Please see the FAQ page (left sidebar) for more on project policies, member how-tos, etc. BEFORE emailing project administrators or clicking the JOIN button.
This joint project is interested in four major surname categories:
- O'Hourihan(e), Hourahan, Horahan, and variants.
- O'Horgan, Harrigan, Horrigan, Organ and variants.
- O'Hanrahan, Handrahan and variants.
- O'Horan, Houren and variants.
These names are all believed to have originated in Ireland. In old genealogy records, one name might have been written to look like another (e.g., Hourahan resembling Hanrahan.) Some names have been anglicized or otherwise changed over time (e.g., Hourihane to Howard or to Horan, Hanrahan to Henderson, etc.)
There is a more extensive background on our website.
One objective of the project is to carve out the distinct genetic groups for these surnames, and prove (or refute) relationships between these names. See Goals.
Note: This is NOT the HOULIHANE project.
The DNA project is open to men with a relevant project surname or variant spelling. You do not need to know exactly where in the British Isles your earliest known paternal ancestor was from - over time the project hopes to be able to illuminate geographic origins. Enrollment requires a Y-DNA STR (short tandem repeat marker) sample by a male tester with a project surname.
Large-scale SNP tests such Geno 2.0 and The Big Y do not qualify by themselves without STR testing. (Some terminal SNP testing can prove useful once sufficient STR testing is in place.)
See the Surnames page (left sidebar) for surname variations. We can't have too many testers!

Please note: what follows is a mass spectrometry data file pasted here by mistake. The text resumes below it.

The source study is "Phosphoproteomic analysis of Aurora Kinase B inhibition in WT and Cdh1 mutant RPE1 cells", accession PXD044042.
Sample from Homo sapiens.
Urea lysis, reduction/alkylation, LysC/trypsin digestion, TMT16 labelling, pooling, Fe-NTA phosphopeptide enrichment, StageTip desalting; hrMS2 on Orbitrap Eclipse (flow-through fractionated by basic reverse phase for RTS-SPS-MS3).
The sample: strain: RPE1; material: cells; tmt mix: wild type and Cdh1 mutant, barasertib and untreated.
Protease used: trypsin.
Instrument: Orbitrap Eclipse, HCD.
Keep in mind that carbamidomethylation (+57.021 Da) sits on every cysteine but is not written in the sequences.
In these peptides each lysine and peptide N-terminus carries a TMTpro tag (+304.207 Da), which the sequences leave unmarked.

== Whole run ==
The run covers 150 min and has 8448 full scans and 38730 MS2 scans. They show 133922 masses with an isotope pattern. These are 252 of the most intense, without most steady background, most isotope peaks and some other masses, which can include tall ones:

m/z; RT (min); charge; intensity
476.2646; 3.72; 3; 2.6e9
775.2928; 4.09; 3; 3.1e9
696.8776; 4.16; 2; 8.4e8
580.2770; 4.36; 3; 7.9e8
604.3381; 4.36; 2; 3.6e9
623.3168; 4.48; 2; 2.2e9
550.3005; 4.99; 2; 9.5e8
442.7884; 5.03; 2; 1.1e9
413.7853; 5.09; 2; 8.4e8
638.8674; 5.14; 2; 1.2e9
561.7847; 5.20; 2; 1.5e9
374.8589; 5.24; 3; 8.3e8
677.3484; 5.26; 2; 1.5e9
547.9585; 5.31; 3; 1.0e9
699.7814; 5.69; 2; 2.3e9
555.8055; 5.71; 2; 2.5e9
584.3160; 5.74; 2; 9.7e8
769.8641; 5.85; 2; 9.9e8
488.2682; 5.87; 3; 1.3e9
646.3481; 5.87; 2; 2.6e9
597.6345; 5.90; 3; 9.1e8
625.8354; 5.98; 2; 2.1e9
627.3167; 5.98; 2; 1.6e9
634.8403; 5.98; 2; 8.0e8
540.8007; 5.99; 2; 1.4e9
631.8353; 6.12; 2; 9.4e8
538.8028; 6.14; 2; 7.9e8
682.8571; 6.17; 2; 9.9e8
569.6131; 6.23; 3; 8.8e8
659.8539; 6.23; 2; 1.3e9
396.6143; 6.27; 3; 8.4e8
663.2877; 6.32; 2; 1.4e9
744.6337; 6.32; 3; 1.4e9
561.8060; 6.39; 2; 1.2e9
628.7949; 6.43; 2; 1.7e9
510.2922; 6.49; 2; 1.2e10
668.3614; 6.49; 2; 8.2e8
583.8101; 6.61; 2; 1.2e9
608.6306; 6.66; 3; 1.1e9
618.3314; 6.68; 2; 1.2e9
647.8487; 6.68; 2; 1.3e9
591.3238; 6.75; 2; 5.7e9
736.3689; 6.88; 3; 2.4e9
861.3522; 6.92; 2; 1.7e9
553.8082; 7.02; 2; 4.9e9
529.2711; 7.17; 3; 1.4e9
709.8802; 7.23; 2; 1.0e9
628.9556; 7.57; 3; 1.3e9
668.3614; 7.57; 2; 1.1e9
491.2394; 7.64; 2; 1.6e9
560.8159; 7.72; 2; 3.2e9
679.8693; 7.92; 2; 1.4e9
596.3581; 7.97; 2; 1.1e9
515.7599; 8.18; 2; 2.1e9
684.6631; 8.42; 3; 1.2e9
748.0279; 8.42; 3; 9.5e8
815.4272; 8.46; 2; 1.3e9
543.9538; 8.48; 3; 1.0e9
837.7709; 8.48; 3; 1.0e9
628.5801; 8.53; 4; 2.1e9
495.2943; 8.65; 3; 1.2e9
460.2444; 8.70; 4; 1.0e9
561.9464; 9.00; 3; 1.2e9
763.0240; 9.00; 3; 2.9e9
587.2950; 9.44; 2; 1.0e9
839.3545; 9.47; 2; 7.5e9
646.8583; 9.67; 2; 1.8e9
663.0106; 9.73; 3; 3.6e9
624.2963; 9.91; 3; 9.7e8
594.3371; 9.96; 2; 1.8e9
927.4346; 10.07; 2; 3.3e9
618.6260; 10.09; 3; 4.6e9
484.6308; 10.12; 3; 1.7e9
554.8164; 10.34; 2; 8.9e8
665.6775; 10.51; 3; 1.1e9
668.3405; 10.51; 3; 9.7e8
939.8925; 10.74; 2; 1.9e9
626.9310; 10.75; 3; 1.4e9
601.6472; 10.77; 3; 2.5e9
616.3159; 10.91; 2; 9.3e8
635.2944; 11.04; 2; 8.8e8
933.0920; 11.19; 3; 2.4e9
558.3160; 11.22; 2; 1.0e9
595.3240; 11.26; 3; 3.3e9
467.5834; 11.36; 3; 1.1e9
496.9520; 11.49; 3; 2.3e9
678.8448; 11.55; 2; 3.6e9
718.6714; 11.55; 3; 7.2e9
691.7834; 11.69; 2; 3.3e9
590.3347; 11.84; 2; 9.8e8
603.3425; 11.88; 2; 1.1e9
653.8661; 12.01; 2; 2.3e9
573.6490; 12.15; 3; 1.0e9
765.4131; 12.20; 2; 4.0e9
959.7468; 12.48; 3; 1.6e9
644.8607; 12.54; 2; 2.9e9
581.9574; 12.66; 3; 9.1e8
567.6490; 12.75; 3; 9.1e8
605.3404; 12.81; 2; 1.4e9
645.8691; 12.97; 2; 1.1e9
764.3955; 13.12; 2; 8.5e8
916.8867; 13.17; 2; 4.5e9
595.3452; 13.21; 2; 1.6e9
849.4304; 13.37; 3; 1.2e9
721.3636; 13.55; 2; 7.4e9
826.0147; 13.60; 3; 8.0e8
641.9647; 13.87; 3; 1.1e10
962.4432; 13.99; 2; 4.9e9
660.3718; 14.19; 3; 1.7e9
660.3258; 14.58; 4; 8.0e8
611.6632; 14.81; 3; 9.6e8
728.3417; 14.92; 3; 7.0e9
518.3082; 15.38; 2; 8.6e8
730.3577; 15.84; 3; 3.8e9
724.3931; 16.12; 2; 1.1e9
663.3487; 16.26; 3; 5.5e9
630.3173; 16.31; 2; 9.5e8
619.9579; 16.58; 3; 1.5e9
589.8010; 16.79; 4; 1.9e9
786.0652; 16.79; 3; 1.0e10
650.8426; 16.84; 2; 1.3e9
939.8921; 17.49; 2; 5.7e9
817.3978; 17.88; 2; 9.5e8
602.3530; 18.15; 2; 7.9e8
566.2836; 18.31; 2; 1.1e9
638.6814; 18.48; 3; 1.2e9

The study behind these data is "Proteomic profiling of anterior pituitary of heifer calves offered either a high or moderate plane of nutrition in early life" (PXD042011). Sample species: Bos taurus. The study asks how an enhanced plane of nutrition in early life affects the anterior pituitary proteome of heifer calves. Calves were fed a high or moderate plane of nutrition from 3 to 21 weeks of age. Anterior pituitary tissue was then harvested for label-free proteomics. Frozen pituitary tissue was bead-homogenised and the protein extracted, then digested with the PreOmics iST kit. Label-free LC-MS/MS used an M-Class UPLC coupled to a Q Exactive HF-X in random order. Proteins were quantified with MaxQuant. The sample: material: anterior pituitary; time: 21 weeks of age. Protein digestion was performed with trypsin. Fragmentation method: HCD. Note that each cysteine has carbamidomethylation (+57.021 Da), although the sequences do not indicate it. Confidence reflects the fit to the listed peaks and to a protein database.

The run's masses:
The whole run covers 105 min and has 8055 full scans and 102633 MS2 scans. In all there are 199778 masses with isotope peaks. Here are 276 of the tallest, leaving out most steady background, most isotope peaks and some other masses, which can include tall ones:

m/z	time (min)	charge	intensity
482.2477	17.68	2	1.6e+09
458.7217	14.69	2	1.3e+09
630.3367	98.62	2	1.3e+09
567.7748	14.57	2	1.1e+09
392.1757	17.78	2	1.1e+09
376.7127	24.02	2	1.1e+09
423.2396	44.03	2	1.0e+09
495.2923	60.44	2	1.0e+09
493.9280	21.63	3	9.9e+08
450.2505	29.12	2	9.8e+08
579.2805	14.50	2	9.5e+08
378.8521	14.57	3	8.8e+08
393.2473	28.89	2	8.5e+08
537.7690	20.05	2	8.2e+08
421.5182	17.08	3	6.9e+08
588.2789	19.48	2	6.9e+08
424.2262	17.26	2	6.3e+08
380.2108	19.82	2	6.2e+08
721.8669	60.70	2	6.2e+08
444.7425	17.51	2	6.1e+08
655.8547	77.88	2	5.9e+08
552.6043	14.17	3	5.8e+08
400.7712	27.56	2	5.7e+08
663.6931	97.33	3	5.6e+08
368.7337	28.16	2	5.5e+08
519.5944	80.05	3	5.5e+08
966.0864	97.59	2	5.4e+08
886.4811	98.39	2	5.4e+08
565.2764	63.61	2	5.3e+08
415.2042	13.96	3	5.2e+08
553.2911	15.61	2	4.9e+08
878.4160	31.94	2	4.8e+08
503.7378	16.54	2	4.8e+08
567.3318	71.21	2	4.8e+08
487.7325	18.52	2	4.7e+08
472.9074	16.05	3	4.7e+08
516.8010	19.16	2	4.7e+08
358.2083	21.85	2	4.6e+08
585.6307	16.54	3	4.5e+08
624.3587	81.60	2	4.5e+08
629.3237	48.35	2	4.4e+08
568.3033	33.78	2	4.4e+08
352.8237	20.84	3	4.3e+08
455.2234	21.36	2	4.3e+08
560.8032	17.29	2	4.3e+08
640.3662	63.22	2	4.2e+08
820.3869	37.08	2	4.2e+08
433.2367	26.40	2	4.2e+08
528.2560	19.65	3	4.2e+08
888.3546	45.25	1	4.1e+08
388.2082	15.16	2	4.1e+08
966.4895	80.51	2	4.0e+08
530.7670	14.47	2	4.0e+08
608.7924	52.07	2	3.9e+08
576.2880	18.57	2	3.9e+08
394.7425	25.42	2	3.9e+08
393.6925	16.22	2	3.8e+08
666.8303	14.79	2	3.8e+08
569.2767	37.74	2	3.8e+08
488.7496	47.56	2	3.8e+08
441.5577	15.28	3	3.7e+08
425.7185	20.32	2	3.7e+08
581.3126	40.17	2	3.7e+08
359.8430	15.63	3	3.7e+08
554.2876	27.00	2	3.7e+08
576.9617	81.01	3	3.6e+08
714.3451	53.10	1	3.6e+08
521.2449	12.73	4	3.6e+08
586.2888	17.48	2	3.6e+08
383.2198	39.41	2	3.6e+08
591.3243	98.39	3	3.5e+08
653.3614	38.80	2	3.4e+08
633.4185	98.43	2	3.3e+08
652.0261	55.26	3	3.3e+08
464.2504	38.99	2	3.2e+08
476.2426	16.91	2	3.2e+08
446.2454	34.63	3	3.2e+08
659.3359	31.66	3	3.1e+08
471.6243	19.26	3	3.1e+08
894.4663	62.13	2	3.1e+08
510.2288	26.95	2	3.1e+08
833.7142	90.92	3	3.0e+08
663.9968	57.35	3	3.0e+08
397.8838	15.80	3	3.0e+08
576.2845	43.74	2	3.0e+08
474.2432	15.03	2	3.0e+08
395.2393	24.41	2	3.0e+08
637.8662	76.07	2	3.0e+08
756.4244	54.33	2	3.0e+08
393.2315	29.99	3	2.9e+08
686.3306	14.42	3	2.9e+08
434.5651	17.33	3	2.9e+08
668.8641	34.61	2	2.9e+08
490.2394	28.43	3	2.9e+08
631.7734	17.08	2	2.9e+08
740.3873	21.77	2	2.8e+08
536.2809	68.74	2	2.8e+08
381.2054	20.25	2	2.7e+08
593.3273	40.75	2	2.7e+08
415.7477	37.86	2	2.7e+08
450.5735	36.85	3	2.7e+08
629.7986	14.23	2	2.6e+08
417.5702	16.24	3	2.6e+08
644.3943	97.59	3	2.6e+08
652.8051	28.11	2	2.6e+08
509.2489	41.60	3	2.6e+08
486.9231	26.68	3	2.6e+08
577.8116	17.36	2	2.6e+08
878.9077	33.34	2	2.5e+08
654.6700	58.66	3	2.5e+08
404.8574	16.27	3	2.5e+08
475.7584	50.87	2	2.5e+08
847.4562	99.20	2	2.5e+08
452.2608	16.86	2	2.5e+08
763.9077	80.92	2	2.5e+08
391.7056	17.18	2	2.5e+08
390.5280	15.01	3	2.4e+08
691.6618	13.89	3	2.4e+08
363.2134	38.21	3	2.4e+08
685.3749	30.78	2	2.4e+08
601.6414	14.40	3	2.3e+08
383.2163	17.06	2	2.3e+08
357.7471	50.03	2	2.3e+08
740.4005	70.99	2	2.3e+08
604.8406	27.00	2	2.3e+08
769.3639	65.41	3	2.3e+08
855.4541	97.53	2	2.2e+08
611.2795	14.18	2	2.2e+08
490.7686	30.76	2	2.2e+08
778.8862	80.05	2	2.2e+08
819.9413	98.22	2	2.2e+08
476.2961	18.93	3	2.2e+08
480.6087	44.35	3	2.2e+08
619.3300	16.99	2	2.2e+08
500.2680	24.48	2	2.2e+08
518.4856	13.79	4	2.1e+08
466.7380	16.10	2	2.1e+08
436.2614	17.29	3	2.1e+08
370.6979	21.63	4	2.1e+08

Setting up your FTDNA account and having your Family Tree in place in your FTDNA account are project requirements. Names, dates (even approximate ones), locations, and spouses are details that will help distinguish your lineage from another.
Anyone else who wishes to be enrolled in the project must also comply with FTDNA account setup and ancestry documentation requirements.
Get a Test Kit and Join the Project
To purchase a DNA test kit and and enroll in the project, click here for a project discount.
For most people, 111 markers is a big first step to take. Therefore 37 markers minimum are required for inclusion in our analysis and results discussions. 67 markers or more will help us make a better prediction of your terminal SNP and get a better idea of who your recent relatives might be. You can always start with 37 markers then purchase an upgrade on your test sample later, when circumstances warrant.
111 markers are ideal for most people for two reasons. It will eliminate a lot of match "noise" and focus on recent relatives. Second, by fully extending your marker definition, we can observe how the markers mutate from 68 to 111, thereby contributing to an understanding of their mutation rates. This should eventually help us draw the phylogenetic tree specific to your surname group / DNA matches, detailing how various testers sub-branched.
Be aware that some men who have tested have no meaningful genealogical matches whatsoever. This could happen to you. If you cannot live with this possible disappointment, think twice before testing.
Susan J. Barretta Chief Project Administrator All other tasks. Colm Ó hAnnracháin Co-Administrator Hourihane / Group 2 / South Irish Representative Eric Johnson Co-Administrator Horrigan / Group 5+ Representative
Susan Barretta is the main project administrator and handles project inquiries, web development, recruitment, and other project tasks. Feel free to contact a co-administrator for questions about the project results of the surnames they represent.
The project was launched in August 2012 by three people with west Cork ancestry who are passionate about genealogy. It is still a very new project!
Banner image attribution: Raúl Corral. This image of Ringabella is licensed under the Creative Commons Attribution-Share Alike 3.0 Unported license.